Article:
Thursday, October 7, 2010
Yesterday I made a card for my Grandma. Her sister passed away last week, and I wanted to send a little something to say that she’s in my thoughts. Grandmas are rad people. They are an absolute fount of wisdom and compassion that can often be overlooked. My Grandma was the one person that I could really relate to after I’d had hip surgery – we discussed our various aches and pains, and how much fun cortisone injections can be. But you don’t need surgery to have a conversation topic with your Grandma – strangely enough, they’ve probably been through a lot of what you’ve already been through. They have a myriad of experiences, a different view of life, and if you’re lucky, some kick-ass recipes. I don’t speak to my Grandma much, but she’s one stable part of my life that I really appreciate; always ready with a cuppa and a sweet biscuit from the canister on the top shelf in the kitchen. Regardless of who she is – Grandma, Nan, Gran – she’s a pretty cool chick. Hey, maybe you have one too.
So, card made, then there’s the issue of writing in it. I never know what to write in cards, let alone a commiseration card. If I’ve made the card, surely that’s enough effort?? Do I have to WRITE in it as well? Thankfully, I found a lovely quote by Emily Dickinson to put in Grandma’s card.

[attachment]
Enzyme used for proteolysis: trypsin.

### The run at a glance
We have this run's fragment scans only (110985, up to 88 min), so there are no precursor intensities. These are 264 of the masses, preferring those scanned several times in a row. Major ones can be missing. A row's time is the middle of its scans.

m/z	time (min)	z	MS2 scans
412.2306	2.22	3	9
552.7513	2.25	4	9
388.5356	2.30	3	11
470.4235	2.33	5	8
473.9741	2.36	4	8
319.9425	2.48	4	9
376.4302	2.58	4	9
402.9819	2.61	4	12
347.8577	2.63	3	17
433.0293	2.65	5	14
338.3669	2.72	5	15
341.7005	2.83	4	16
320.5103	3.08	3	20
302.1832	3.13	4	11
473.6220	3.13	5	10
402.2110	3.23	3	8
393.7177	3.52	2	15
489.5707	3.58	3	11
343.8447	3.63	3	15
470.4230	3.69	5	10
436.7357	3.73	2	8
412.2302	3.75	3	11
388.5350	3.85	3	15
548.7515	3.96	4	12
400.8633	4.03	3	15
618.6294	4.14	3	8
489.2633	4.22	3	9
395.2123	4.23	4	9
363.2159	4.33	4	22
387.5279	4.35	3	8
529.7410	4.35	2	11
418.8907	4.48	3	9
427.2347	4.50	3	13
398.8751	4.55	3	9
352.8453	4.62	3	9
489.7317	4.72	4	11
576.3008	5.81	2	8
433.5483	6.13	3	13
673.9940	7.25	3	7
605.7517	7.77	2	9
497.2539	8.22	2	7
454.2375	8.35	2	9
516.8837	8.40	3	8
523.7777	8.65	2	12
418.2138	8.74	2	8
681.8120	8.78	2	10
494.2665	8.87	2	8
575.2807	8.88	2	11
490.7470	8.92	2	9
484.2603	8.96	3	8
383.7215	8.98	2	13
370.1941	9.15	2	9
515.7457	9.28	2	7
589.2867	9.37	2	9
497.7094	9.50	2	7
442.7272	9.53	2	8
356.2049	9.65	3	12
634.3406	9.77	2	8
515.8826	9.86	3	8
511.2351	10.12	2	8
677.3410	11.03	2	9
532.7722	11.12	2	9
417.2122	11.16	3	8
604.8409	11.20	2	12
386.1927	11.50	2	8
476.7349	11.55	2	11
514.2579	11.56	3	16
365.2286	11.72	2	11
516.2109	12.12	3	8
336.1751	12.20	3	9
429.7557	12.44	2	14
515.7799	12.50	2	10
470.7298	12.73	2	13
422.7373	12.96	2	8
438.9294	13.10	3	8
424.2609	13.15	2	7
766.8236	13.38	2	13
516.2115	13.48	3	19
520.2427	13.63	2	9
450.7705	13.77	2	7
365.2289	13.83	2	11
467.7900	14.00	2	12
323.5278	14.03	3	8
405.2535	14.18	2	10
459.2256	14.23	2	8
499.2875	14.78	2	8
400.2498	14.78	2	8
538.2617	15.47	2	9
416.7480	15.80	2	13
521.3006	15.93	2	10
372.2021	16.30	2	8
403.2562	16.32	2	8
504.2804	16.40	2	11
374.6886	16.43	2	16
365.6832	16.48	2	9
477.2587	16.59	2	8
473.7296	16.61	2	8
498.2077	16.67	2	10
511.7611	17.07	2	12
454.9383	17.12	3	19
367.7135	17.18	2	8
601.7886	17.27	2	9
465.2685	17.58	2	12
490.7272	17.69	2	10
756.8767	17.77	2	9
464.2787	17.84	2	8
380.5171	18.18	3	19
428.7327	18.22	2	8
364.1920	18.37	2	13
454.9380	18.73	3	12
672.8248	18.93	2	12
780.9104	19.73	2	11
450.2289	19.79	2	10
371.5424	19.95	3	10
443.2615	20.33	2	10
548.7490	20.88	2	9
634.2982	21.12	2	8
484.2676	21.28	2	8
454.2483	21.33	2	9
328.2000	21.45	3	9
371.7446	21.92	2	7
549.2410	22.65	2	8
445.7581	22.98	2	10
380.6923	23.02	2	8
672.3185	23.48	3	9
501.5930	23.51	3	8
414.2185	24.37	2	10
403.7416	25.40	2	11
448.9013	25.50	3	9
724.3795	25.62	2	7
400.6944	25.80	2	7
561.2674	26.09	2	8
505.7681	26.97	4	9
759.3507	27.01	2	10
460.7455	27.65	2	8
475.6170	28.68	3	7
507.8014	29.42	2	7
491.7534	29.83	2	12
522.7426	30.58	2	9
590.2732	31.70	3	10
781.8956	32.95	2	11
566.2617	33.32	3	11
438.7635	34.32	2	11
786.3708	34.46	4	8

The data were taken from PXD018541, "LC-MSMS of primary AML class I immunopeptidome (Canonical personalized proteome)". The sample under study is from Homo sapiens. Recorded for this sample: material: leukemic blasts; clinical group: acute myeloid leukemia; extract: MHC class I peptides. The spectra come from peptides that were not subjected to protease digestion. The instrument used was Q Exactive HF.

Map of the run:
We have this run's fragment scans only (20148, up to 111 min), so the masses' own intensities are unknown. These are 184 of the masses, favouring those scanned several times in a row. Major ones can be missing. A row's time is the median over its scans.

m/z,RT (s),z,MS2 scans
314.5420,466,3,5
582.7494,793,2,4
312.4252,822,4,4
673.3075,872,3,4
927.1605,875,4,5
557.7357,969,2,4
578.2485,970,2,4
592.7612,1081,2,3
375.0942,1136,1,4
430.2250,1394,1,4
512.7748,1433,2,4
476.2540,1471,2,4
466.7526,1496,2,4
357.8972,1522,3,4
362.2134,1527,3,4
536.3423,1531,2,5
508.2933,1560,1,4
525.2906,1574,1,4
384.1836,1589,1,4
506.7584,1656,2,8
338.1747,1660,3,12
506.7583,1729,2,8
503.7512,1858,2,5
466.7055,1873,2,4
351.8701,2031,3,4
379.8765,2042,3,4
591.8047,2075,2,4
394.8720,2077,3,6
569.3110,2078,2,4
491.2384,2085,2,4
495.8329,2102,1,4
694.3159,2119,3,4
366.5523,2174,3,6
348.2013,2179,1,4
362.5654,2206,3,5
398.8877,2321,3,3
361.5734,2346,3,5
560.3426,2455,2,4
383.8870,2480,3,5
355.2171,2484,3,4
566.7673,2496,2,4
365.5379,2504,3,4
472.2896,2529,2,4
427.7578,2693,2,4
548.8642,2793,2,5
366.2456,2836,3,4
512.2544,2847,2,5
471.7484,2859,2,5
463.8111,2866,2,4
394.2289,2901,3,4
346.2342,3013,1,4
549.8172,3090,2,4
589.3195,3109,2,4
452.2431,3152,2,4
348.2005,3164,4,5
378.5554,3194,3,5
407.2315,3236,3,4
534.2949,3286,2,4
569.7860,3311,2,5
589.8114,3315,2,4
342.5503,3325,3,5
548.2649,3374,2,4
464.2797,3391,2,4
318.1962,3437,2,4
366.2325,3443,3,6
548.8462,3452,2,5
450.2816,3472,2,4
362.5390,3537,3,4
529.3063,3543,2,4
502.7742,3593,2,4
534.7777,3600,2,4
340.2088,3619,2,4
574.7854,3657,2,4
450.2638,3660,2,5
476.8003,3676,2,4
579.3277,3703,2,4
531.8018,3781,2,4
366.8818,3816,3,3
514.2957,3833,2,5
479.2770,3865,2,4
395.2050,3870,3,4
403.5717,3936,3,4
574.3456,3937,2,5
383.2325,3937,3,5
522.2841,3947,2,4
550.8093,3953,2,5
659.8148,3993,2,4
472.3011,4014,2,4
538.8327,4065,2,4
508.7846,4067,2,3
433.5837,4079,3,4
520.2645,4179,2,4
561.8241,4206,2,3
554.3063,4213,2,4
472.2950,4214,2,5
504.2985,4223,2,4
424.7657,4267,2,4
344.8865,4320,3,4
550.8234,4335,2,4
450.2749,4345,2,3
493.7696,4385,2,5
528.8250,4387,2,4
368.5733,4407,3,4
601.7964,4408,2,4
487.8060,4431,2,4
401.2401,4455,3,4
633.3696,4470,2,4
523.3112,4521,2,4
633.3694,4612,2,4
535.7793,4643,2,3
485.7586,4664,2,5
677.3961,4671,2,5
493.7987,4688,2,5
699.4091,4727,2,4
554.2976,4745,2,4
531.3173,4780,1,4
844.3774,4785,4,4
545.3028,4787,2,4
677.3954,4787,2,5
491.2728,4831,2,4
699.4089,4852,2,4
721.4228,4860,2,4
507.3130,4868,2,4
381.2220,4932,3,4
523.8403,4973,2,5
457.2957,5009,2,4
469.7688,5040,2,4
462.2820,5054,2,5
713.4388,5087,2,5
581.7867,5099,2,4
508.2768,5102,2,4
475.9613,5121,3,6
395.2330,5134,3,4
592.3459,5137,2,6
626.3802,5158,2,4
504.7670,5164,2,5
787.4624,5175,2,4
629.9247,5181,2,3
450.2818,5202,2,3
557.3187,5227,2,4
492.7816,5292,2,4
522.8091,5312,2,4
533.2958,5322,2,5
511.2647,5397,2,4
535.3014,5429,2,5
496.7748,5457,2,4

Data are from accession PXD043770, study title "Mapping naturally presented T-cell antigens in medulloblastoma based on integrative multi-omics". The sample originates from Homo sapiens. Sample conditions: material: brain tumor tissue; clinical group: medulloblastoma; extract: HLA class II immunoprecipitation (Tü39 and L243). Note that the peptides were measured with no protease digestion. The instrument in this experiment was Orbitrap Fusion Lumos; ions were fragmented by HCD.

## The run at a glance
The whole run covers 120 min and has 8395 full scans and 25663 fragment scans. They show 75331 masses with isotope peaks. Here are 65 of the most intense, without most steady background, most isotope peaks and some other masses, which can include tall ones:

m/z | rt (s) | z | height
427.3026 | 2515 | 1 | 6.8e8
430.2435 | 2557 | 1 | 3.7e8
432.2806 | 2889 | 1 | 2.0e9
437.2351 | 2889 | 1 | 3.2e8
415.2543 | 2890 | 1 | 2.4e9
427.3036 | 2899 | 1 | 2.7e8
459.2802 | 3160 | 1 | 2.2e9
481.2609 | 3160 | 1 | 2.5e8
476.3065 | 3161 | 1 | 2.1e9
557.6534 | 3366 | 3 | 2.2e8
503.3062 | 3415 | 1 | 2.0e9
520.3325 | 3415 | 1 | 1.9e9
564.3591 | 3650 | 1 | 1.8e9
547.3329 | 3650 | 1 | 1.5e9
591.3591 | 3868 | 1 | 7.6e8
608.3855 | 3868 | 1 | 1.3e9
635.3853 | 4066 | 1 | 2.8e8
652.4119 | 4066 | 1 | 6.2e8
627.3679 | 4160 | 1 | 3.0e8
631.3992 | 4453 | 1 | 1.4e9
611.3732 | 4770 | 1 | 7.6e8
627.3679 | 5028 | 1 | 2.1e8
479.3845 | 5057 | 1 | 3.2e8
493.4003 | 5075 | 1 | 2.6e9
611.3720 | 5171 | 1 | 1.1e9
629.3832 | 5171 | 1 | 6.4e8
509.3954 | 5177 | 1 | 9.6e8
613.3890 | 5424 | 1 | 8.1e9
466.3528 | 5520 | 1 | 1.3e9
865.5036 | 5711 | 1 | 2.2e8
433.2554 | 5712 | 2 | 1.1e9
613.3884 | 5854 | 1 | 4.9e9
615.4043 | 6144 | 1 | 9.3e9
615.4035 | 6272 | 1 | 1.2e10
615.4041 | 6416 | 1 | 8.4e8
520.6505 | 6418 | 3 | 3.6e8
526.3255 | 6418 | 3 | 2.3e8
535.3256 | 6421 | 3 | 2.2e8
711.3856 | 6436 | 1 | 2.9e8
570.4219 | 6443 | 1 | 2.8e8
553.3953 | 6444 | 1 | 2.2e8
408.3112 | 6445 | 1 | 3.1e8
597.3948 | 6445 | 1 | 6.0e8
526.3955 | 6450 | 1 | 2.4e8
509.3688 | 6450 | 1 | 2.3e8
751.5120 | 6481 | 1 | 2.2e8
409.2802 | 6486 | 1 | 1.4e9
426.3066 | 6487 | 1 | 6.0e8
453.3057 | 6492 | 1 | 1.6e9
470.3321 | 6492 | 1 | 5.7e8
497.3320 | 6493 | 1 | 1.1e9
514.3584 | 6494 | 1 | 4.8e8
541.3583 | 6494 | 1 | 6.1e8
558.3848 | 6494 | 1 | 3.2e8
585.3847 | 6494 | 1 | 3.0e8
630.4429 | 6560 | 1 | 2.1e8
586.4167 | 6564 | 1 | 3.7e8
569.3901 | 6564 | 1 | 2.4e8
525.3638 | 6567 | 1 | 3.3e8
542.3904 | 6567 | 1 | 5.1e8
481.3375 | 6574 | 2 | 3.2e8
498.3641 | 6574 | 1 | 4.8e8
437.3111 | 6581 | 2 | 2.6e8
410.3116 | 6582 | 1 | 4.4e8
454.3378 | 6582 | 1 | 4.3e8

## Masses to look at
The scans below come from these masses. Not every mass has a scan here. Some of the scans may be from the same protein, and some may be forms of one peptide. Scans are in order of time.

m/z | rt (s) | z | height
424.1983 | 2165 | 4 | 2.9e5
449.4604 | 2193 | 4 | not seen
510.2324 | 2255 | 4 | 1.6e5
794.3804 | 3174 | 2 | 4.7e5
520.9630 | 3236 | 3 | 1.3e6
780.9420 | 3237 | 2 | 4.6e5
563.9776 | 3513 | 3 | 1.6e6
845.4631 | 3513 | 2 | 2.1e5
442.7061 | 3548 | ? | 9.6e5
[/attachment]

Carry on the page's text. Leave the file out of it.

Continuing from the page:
“Hope is that thing with feathers that perches in the soul and sings the tune without the words and never stops… at all.”
But normally… I have no idea what I’m doing.
Dear Person, (Are they really dear to me? I mean, they’re more of an acquaintance.)
To Person, (Does that sound too impersonal?)
Happy Birthday/Happy Anniversary/Merry Christmas/Congratulations.
I hope you have a radtacular/awesome/nice/lovely/fantastic/gnarly day.
Regards, (Does that make me sound like a prat?)
From, (God, could I be any more clichéd?)
Best wishes, (Do I really wish them the best? I’m more ambivalent about the whole thing.)
Love, (I mean, you’re cool and all, but I’m not sure I feel that way about you yet.)
That chick you’ve met once who felt obliged to make you a card.